My mantis shrimp goes to town on a clam

Mantis shrimp are surprisingly beautiful and constructed with a myriad of appendages and flaps and antennae that can leave one mystified. Their rotating spherical eyes, supported on stalks, are also right out of a science fiction movie. If there is a god, does s/he have this much of a sense of humor? And if there is no god, how did evolution come up with this bizarre contraption. Look at my web site (www.jonbondy.com) for more movies about my mantis friend, including some eye swivels and one amazing cartoon-ish skedaddle.

Bizarre beauty aside, mantis shrimp have one surprising feature, a “hammer” that they use to destroy clam shells. The creature looks too frail to succeed in simply cracking a clam shell into pieces, but this movie demonstrates how it is done. It is long, at over 60 MB, but well worth it, if you have broadband.

http://www.jonbondy.com/mantis/MantisCracksClam.mpg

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One Response to “My mantis shrimp goes to town on a clam”

  1. Cozmicray Says:

    Mantis Shrimp

    Divers call mantis shrimp “thumb splitters.” The impact from a blow from the claws and head is only slightly less than the impact of a .22 caliber bullet.

    They are actually Stomatopods

    Stomatopods (mantis shrimps) are predatory crustaceans that live in the shallow waters of tropical and subtropical seas. They use specialized raptorial appendages to capture and subdue prey by either “spearing” the animals or “smashing” them with heavily calcified clubs. The force of the strike of a large Californian species approaches that of a 22 caliber bullet, and is capable of breaking double layered safety glass. They are, weight for weight, probably the most formidable animals alive.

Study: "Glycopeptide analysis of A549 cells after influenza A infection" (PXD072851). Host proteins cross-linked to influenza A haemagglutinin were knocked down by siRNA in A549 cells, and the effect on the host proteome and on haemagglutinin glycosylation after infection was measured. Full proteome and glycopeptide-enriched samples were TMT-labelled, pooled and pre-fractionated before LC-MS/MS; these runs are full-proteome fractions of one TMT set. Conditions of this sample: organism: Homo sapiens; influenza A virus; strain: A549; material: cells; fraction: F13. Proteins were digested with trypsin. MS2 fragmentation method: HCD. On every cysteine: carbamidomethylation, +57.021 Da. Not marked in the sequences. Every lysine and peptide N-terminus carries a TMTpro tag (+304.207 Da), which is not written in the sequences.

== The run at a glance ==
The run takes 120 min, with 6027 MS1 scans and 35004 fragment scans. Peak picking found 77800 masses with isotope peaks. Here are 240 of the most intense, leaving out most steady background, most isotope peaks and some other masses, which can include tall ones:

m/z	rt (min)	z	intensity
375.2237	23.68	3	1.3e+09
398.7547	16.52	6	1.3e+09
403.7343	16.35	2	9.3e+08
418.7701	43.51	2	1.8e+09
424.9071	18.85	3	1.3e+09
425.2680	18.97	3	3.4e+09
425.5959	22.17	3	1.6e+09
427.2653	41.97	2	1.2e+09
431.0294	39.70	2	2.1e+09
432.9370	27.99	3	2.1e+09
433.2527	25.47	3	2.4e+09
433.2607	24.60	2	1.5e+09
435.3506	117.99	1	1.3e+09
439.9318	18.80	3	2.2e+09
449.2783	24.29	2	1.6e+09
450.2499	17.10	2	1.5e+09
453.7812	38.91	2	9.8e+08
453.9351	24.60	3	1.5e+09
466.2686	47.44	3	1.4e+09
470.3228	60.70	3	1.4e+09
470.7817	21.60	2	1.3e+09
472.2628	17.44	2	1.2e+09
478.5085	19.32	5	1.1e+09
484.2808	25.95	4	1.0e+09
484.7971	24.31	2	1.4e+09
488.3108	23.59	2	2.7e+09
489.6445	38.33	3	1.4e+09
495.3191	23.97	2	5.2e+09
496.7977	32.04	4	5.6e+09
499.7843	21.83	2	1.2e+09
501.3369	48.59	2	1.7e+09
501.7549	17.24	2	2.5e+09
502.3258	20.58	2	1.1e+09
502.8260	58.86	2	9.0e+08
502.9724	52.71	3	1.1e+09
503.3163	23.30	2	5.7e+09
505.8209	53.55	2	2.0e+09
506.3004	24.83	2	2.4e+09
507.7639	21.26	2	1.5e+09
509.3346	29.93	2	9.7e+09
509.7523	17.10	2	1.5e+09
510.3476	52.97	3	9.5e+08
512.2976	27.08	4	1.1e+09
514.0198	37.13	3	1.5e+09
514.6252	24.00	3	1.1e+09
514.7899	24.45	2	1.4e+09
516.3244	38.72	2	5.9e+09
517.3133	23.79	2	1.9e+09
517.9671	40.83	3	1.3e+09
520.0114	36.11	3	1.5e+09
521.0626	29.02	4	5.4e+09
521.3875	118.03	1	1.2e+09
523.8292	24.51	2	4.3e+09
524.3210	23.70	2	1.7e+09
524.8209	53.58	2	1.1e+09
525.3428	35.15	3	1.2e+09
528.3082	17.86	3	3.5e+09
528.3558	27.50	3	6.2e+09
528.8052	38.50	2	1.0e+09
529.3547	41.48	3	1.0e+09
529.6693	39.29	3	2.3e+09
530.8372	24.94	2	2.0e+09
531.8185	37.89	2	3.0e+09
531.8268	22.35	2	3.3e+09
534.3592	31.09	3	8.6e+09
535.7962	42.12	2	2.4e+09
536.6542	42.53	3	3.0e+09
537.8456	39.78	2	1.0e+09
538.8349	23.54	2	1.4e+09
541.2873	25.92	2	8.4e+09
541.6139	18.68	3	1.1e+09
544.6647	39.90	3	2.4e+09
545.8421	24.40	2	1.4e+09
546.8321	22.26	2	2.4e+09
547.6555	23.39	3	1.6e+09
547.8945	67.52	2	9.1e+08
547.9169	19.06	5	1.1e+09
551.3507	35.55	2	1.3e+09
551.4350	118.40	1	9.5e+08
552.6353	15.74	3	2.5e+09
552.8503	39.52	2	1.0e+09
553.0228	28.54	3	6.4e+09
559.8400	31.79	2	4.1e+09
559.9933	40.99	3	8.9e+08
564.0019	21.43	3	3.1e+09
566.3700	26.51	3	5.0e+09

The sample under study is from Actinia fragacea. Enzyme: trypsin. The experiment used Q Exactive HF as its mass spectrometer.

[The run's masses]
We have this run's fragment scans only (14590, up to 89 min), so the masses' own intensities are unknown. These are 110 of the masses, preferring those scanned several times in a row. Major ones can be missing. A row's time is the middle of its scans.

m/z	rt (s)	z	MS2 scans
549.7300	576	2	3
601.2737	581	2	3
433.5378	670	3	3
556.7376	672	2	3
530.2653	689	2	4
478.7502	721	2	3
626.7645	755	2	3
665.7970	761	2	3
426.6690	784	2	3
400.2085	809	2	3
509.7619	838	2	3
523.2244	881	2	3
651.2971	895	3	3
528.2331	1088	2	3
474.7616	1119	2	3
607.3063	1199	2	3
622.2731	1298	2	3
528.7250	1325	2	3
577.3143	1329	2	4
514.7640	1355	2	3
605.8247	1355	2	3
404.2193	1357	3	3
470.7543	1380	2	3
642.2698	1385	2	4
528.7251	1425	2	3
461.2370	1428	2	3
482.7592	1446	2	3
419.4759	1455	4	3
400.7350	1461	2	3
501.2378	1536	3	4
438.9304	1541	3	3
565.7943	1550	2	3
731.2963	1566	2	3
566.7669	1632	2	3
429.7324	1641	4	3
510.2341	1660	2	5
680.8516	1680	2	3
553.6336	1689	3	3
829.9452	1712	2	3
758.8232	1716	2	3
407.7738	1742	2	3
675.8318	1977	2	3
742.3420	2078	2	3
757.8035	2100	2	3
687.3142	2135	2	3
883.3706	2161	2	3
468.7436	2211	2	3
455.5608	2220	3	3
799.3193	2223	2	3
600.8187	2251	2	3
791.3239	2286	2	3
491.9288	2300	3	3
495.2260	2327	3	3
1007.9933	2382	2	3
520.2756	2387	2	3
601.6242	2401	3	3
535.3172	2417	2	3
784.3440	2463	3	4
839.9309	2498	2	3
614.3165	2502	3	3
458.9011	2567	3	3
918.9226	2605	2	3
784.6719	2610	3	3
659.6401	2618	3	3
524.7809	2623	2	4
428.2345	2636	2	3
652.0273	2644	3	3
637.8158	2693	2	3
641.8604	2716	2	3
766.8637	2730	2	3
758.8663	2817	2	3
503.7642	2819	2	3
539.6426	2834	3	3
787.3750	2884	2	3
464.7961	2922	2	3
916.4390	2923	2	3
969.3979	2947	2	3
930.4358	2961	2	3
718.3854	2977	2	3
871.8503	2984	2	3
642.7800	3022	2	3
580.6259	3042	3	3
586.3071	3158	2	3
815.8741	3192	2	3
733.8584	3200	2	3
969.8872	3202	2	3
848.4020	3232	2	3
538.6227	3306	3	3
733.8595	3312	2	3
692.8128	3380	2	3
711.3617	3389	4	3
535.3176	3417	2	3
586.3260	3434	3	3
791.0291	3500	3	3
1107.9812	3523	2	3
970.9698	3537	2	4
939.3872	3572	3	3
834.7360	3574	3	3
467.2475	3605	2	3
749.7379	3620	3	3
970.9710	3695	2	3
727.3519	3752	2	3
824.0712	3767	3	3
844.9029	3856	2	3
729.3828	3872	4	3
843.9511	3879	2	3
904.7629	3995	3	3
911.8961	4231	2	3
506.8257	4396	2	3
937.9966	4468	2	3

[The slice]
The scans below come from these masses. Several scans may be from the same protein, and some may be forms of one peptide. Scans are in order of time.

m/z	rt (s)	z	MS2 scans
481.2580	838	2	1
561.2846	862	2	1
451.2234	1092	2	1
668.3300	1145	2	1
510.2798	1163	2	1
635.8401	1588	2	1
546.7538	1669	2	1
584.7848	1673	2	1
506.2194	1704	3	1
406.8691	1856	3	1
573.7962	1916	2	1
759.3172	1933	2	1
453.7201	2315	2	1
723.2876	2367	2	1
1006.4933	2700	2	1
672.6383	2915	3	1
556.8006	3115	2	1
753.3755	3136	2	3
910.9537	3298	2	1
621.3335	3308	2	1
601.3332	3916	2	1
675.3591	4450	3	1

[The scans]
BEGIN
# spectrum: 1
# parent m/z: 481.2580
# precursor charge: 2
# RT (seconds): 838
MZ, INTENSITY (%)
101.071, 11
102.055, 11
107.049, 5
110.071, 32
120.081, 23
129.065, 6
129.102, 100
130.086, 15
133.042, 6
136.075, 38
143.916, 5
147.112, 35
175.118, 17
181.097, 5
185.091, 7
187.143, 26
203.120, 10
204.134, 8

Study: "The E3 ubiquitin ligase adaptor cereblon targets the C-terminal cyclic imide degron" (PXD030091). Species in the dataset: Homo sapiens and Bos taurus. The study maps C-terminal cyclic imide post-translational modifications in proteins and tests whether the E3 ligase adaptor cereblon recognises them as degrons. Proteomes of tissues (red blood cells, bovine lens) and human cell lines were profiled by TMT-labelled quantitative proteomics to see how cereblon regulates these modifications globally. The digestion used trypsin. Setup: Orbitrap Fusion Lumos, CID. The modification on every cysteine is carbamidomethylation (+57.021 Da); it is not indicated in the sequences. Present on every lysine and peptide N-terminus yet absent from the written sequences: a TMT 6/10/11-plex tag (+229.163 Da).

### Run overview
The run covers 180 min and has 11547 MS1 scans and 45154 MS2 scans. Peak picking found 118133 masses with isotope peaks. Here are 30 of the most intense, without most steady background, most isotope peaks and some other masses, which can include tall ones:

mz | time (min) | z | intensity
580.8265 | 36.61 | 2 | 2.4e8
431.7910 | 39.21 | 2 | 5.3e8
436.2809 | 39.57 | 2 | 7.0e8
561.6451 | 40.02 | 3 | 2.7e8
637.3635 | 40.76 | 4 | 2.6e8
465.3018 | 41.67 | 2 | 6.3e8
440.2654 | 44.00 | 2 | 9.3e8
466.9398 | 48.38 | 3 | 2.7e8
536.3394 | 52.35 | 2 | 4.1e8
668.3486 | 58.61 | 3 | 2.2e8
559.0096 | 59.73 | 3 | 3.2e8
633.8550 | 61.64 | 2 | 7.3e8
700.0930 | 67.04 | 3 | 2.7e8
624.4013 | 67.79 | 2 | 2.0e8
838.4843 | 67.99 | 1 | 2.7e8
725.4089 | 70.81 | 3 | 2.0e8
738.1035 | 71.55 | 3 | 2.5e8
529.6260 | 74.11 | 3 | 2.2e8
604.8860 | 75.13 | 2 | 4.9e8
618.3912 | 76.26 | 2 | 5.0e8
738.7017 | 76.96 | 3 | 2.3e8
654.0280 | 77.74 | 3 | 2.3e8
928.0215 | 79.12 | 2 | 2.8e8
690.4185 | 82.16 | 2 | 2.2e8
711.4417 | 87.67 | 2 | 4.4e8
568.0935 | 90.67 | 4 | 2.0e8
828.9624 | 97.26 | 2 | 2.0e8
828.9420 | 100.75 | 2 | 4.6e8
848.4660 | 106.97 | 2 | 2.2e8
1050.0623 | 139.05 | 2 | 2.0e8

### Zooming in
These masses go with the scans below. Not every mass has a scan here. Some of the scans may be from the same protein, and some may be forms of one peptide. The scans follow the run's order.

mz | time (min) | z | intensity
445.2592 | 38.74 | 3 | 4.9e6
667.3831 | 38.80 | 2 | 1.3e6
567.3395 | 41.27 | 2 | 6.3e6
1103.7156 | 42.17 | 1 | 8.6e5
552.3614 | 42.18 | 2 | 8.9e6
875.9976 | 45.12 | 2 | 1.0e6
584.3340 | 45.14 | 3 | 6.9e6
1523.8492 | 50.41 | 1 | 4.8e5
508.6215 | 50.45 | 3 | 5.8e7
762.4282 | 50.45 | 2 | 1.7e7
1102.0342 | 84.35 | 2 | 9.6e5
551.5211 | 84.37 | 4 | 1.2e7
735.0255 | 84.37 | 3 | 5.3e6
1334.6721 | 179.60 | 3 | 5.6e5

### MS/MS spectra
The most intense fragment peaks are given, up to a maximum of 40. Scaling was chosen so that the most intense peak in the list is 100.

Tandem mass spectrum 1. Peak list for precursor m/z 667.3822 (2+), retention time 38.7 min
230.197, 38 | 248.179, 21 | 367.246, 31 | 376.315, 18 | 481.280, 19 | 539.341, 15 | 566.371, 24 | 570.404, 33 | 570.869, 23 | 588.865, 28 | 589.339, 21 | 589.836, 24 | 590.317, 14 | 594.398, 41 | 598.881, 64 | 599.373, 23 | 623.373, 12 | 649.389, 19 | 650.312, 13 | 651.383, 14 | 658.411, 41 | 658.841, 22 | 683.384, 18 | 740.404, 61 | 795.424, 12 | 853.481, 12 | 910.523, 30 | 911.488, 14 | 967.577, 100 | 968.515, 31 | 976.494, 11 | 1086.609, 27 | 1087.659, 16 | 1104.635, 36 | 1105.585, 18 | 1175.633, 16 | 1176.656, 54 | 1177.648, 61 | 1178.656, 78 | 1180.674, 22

Good info at
    http://www.blueboard.com/mantis/

    How fast can a mantis shrimp strike? (ASJ)

    Stomatopod strikes are one of the fastest known movements in the animal kingdom. Although they exist in a medium significantly denser than air, their strikes are 10 times faster than those of the land-based Praying Mantis. The raptorial appendages of stomatopod spearers can go from full rest to a speed of 10 meters/second in 4-8 milliseconds.

    Other very fast movements in the animal kingdom include the strike of an Odontomachus ant (the mandible tips of these large ponerine ants travel at 8.5 m/sec and closes within 1 millisecond); the jump of a springtail at 4 milliseconds; and the escape response of a cockroach at 40 milliseconds.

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